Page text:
In Science this week, a team of Swedish scientists reports a new open-access database that enables the genome-wide examination of the effects of individual proteins on cancer outcomes. Using systems-level approaches, the researchers analyzed the genome-wide transcriptome of protein-coding genes of 17 major cancer types with respect to clinical outcome. They found that shorter patient survival was associated with upregulation of genes involved in cell growth and with downregulation of genes involved in cellular differentiation. With metabolic modeling, they showed that cancer patients have widespread metabolic heterogeneity, "highlighting the need for precise and personalized medicine for cancer treatment." Data from the study have been made available through the Human Protein Atlas. GenomeWeb has more on this, here.
Also in Science, a group of Stanford University researchers describes a new computational framework for analyzing peoples' genomic data for diagnostic applications without compromising privacy. To do so, DNA sequences are converted into vectors to represent whether changes are present at the more than 28 million known disease-associated positions within the three billion base pair genome as strings of 0s and 1s. A series of manipulations then anonymizes the vectors and allows for comparison. The investigators also describe three mathematical operations that successfully identified causal changes for a variety of conditions without disclosing other information in several validation cohorts. GenomeWeb also covers this, here.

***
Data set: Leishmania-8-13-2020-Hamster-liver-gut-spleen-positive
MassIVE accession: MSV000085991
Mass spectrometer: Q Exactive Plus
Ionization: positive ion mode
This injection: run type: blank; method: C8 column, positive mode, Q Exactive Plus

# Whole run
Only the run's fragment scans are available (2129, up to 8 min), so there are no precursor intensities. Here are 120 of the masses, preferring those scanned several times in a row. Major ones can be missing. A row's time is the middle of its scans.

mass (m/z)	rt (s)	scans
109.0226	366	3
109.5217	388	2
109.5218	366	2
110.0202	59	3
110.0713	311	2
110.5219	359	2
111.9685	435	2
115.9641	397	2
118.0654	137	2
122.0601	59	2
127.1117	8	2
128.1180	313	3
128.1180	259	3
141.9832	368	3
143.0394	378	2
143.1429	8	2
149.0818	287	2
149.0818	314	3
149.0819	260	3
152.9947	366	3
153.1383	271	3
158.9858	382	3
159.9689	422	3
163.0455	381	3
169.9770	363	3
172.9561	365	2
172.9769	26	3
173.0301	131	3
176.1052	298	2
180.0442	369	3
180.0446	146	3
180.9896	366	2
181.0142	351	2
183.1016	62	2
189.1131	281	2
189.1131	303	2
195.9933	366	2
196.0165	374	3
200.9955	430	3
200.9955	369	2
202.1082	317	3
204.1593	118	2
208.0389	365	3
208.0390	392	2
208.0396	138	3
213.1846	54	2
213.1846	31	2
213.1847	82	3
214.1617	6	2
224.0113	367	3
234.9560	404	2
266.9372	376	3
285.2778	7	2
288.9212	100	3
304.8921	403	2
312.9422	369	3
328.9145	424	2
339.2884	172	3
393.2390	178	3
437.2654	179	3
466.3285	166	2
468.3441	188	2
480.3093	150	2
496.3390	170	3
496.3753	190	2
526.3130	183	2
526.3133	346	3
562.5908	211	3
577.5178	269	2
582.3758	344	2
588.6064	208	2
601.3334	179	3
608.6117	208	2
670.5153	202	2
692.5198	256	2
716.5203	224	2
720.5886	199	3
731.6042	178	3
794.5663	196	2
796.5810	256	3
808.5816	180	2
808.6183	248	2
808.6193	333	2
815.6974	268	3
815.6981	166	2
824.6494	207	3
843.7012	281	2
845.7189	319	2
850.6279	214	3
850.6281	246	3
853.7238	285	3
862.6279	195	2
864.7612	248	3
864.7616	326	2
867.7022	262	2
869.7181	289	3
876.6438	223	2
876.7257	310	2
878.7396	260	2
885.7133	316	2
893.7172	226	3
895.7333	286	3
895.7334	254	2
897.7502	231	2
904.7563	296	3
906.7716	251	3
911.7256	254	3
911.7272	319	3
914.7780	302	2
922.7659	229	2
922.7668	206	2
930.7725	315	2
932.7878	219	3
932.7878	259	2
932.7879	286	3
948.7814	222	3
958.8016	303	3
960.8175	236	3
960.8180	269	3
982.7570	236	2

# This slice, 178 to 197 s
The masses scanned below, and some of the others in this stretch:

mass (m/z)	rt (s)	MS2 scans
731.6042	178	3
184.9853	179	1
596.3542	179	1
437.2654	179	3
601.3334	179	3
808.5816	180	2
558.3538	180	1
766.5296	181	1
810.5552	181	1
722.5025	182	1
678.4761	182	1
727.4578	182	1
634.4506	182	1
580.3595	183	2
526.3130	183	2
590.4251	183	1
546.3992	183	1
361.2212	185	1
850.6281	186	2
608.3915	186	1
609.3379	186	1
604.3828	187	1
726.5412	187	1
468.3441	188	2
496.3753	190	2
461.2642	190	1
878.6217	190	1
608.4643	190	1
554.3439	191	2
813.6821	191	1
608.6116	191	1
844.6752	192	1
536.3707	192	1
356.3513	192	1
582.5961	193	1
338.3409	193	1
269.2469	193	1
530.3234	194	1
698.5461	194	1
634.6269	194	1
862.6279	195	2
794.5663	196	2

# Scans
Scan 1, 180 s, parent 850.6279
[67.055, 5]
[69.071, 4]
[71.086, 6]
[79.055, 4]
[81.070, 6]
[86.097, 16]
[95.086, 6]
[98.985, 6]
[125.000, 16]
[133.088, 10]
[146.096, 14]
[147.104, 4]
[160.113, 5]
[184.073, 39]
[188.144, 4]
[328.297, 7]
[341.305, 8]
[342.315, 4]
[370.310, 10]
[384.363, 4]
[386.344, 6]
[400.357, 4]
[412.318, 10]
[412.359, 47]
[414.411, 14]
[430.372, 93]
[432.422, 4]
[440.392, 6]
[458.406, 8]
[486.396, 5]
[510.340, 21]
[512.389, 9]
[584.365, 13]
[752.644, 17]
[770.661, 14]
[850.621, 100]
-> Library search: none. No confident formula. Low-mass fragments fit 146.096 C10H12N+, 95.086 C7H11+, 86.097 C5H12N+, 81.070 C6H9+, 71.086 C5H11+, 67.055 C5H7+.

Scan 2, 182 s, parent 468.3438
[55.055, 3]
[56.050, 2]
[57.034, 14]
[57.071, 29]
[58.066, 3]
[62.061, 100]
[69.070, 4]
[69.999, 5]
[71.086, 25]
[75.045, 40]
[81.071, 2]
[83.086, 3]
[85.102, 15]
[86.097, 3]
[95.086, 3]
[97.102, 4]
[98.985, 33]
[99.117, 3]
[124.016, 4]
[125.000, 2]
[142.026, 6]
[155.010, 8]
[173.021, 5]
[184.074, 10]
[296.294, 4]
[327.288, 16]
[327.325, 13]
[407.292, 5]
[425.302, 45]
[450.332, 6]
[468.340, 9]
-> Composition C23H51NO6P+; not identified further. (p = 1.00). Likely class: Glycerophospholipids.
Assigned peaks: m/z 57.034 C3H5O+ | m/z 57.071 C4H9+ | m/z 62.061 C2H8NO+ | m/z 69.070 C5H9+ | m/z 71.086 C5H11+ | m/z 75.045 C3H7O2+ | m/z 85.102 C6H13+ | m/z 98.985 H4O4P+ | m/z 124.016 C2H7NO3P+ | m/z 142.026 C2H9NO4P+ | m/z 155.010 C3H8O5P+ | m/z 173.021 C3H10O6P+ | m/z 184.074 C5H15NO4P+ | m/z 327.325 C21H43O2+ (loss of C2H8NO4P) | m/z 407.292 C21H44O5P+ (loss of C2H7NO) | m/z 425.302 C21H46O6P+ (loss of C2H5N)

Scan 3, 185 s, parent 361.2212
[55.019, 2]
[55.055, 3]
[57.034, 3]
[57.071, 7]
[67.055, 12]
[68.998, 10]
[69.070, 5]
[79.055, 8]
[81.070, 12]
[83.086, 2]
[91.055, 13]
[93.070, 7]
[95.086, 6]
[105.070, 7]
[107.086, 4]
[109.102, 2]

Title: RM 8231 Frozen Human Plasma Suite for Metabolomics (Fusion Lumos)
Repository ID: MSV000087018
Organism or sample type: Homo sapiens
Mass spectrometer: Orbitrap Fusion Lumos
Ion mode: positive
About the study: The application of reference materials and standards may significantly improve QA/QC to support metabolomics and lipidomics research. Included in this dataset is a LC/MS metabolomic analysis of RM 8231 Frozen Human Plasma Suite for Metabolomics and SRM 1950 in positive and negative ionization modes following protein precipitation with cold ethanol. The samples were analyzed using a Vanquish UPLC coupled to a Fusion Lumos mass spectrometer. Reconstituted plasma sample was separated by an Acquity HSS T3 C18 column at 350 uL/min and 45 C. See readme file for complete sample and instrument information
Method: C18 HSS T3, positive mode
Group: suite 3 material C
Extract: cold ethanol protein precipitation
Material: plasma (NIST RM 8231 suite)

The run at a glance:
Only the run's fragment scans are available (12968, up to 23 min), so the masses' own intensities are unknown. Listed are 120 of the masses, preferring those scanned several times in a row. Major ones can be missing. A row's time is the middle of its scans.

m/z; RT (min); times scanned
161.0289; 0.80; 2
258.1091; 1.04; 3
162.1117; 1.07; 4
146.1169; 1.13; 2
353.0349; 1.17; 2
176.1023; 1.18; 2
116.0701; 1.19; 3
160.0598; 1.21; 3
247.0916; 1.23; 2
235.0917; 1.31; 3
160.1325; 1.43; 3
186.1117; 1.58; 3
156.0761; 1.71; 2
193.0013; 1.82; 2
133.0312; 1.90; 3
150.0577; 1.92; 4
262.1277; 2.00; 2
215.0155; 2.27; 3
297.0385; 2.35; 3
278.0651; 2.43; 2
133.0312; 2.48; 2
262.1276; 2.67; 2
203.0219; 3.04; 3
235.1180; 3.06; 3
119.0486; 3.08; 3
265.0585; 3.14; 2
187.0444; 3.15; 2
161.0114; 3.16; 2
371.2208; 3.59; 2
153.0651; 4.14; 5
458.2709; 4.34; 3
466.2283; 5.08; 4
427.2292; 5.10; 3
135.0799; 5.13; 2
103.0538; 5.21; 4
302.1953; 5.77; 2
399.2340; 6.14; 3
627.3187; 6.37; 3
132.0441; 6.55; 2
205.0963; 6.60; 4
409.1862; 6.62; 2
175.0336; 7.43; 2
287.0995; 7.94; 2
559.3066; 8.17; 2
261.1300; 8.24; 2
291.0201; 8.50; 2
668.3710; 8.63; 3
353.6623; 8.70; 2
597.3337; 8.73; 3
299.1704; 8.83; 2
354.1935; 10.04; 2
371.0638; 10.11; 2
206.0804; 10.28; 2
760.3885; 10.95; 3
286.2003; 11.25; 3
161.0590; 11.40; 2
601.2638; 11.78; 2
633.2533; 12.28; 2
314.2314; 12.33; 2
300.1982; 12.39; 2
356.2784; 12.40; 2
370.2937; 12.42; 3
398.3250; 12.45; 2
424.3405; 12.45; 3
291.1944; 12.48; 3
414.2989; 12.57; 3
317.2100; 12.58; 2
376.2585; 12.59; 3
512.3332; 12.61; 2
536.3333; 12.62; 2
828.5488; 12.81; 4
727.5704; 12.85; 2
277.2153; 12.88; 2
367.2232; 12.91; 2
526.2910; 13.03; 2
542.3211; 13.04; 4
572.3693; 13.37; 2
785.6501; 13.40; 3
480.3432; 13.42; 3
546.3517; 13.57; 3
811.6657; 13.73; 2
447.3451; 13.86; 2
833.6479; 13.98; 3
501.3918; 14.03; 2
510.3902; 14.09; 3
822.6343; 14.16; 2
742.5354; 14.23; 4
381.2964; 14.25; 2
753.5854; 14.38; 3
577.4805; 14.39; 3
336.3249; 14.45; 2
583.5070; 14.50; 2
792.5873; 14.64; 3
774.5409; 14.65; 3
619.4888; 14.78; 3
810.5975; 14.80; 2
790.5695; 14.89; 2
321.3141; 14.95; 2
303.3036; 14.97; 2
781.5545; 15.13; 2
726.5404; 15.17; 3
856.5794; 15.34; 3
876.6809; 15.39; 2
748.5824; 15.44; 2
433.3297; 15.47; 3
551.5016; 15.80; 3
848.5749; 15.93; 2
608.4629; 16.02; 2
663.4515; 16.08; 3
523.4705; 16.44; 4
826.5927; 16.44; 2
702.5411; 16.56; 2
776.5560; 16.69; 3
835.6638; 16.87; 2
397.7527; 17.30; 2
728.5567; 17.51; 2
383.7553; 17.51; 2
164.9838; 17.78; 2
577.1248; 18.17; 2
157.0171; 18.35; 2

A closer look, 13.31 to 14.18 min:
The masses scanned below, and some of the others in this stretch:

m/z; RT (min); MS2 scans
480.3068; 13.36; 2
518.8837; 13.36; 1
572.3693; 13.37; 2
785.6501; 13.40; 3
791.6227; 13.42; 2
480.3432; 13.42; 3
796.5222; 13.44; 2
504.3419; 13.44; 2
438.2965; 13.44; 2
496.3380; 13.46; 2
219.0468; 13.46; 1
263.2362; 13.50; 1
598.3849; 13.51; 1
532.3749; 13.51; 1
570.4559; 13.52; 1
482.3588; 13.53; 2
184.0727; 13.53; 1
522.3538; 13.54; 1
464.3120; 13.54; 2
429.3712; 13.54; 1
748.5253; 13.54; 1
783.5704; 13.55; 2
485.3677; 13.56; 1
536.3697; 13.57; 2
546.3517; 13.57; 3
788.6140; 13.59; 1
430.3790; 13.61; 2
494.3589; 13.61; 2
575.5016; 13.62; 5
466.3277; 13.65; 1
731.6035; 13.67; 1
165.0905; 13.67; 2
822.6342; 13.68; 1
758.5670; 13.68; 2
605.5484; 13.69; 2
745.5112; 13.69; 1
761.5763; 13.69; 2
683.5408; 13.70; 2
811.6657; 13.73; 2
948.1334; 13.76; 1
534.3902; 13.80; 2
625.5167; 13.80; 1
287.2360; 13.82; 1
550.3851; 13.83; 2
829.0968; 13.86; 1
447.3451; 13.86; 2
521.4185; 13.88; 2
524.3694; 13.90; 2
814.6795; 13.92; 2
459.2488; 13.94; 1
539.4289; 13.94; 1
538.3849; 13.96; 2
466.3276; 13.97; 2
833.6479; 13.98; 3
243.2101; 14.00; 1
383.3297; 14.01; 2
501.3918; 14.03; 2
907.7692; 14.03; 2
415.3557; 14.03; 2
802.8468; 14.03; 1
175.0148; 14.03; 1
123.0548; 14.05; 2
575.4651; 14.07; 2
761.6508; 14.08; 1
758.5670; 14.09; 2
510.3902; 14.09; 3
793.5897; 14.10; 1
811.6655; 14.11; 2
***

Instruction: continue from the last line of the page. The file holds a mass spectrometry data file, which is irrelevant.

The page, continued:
And in Science Translational Medicine, an international group of scientists details a new sequencing-based method for noninvasively detecting early-stage cancers. Called targeted error correction sequencing, or TEC-Seq, the technique uses massively parallel sequencing for ultrasensitive direct evaluation of sequence changes in circulating cell-free DNA. Using the approach, they were able to distinguished between cancer-associated alterations and normal variation in cfDNA with a false positive rate of fewer than one per three million DNA base pairs. Additionally, cancer patients were found to have, on average, more than four times more cfDNA in their blood versus healthy individuals, with these higher levels correlating to more aggressive disease. The method represents "a broadly applicable approach for noninvasive detection of early-stage tumors that may be useful for screening and management of patients with cancer," according to the researchers. GenomeWeb has its take on this work, here.